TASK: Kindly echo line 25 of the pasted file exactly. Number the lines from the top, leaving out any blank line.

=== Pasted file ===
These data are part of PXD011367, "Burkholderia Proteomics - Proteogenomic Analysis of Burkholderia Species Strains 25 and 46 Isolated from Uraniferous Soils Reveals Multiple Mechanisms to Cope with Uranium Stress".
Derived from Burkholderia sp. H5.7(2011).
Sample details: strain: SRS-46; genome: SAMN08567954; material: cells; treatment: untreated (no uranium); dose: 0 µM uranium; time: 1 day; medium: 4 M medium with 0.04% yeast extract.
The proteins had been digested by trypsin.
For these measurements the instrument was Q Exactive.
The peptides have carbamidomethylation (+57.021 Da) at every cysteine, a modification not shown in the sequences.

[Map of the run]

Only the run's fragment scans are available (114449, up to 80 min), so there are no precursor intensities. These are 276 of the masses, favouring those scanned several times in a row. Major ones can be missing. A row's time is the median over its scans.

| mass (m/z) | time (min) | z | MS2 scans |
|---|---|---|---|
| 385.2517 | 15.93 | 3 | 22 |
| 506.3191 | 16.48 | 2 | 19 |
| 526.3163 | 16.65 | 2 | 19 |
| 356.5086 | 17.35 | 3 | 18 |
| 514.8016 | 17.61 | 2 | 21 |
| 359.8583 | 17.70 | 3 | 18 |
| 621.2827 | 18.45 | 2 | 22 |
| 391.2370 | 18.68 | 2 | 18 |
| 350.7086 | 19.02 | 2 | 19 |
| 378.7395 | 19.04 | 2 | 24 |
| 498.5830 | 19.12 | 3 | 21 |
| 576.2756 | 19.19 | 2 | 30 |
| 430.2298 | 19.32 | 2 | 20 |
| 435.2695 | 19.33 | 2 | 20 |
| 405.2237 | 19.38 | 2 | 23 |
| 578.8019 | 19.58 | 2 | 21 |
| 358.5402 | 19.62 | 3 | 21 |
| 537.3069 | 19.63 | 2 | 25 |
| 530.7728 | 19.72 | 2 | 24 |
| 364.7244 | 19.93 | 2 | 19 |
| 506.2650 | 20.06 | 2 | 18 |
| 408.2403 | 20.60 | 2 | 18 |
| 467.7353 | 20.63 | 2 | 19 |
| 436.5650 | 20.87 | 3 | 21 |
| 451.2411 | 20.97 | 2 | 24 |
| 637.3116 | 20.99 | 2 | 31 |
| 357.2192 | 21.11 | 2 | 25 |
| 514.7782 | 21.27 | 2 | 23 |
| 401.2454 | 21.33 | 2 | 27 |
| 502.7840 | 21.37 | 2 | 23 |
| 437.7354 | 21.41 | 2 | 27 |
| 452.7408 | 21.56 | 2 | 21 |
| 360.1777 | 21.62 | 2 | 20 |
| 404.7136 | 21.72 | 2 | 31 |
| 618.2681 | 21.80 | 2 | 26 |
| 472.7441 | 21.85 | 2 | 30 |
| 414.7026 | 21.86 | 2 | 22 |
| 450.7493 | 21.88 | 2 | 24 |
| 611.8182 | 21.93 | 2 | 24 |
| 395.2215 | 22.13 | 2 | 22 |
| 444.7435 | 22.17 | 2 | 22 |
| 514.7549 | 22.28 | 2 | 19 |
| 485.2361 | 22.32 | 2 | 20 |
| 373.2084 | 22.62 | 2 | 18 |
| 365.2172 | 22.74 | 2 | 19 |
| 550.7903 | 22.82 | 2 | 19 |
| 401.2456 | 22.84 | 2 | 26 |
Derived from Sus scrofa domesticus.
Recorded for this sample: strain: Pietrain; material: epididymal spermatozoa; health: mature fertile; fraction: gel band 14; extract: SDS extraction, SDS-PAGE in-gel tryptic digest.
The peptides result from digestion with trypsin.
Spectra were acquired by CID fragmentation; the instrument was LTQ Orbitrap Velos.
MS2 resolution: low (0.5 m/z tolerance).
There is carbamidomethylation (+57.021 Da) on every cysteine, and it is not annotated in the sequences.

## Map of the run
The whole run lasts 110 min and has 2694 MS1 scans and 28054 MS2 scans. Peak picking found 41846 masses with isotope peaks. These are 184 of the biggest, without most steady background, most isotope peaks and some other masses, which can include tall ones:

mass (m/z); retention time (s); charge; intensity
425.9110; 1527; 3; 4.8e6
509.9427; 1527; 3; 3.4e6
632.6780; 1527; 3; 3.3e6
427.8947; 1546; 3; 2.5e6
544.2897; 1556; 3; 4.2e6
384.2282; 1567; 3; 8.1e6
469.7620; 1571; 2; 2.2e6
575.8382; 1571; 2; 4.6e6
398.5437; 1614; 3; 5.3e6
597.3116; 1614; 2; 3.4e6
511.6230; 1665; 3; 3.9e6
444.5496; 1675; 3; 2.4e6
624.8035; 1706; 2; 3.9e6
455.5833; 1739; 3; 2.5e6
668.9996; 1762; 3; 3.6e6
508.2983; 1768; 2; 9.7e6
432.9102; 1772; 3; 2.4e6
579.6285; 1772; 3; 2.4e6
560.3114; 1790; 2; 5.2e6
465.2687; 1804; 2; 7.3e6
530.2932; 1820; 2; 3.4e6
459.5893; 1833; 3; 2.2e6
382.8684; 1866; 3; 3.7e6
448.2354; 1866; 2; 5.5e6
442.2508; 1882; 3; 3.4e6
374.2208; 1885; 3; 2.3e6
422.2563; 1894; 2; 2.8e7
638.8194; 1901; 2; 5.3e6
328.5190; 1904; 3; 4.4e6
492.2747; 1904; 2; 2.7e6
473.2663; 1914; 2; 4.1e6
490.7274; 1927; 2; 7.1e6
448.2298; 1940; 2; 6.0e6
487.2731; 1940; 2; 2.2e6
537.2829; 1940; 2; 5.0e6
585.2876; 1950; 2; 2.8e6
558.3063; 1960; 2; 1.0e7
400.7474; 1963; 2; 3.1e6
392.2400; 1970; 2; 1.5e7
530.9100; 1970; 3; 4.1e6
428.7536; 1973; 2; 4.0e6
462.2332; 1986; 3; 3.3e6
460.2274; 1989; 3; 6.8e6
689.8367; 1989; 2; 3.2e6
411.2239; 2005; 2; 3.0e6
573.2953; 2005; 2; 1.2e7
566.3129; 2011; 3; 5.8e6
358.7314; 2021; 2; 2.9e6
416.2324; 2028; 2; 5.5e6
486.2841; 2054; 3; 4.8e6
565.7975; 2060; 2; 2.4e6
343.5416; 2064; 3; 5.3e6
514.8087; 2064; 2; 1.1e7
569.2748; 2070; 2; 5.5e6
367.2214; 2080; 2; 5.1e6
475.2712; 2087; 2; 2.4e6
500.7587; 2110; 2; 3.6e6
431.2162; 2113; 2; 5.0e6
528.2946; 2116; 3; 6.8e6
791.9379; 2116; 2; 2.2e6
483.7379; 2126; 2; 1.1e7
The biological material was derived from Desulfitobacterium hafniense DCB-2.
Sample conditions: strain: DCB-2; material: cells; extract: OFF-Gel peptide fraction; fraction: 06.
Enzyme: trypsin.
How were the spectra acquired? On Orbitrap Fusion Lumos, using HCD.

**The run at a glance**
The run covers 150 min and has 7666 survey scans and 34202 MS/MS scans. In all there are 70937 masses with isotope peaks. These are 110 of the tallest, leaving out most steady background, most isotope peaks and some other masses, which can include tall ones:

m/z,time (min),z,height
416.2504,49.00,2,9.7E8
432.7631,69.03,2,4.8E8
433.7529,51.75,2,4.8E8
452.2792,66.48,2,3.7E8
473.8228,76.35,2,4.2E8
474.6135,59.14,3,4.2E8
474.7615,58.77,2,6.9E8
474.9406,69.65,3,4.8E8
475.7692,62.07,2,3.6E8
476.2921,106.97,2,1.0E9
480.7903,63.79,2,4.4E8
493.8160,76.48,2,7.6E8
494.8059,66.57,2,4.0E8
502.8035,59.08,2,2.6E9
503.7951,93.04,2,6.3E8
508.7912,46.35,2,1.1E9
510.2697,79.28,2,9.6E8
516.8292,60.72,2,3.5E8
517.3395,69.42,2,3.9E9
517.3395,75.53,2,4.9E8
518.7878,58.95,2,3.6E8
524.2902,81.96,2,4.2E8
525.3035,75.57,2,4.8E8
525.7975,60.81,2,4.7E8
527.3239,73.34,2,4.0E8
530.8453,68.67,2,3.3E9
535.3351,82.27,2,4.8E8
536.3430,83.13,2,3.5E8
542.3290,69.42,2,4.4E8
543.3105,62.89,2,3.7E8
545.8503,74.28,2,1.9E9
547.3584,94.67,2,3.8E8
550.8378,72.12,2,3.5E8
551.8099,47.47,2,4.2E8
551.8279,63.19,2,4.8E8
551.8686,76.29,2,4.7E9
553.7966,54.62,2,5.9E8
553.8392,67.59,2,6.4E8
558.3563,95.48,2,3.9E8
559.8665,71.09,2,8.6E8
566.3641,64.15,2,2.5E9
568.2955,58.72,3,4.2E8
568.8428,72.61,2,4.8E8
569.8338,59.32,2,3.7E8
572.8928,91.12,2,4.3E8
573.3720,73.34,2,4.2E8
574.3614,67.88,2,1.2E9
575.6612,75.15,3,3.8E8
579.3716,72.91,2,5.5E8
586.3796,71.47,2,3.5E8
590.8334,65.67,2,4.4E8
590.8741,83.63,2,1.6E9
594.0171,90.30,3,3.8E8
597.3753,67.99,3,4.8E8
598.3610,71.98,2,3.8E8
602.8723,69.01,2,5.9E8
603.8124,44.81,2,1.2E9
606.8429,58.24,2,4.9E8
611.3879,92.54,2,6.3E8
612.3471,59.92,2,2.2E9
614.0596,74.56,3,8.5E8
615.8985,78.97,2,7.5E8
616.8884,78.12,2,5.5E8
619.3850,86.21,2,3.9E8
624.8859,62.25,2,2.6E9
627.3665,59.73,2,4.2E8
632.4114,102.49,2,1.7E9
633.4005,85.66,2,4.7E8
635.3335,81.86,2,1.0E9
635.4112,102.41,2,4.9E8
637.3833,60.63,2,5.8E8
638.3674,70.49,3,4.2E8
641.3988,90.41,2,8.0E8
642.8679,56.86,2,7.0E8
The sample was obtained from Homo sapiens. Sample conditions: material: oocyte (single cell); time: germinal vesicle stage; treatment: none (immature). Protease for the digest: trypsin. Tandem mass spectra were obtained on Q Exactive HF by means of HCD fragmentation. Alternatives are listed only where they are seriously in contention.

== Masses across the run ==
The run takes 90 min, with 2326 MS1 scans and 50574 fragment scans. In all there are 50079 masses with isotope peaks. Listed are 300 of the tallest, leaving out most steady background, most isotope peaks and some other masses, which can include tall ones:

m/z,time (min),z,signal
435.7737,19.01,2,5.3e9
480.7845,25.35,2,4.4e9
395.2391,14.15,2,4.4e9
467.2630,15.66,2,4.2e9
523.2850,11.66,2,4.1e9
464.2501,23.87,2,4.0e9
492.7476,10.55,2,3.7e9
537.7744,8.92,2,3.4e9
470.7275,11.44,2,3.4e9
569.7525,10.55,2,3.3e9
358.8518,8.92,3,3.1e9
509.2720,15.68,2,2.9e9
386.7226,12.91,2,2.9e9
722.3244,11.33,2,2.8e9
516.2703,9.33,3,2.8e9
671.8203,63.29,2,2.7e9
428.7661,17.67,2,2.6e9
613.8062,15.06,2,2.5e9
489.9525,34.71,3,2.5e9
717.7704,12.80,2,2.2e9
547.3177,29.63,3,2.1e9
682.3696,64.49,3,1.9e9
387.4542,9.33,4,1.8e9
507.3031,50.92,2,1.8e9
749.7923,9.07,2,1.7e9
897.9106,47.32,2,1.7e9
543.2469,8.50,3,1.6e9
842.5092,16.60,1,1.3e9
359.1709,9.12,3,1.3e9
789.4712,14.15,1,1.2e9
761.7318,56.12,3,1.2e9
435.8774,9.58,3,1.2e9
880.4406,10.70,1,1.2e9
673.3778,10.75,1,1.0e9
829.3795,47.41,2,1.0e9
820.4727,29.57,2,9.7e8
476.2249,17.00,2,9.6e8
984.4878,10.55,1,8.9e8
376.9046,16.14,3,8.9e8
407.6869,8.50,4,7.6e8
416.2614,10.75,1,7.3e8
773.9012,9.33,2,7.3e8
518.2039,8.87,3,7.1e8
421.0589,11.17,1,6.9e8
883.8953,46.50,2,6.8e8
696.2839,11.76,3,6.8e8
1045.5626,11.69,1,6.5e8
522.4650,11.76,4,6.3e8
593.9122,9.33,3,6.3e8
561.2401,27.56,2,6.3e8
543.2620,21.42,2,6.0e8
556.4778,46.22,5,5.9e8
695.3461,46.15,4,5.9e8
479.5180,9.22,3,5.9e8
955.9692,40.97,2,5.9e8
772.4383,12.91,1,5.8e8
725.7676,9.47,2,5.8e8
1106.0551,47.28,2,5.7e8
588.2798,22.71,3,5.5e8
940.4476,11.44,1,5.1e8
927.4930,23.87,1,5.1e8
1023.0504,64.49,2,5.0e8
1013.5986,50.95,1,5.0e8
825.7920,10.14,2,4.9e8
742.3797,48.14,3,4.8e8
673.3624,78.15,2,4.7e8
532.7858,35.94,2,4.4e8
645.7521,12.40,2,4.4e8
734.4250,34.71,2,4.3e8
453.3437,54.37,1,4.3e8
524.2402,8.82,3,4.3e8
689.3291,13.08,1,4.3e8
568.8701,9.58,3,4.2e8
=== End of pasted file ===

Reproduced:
| 405.2237 | 19.38 | 2 | 23 |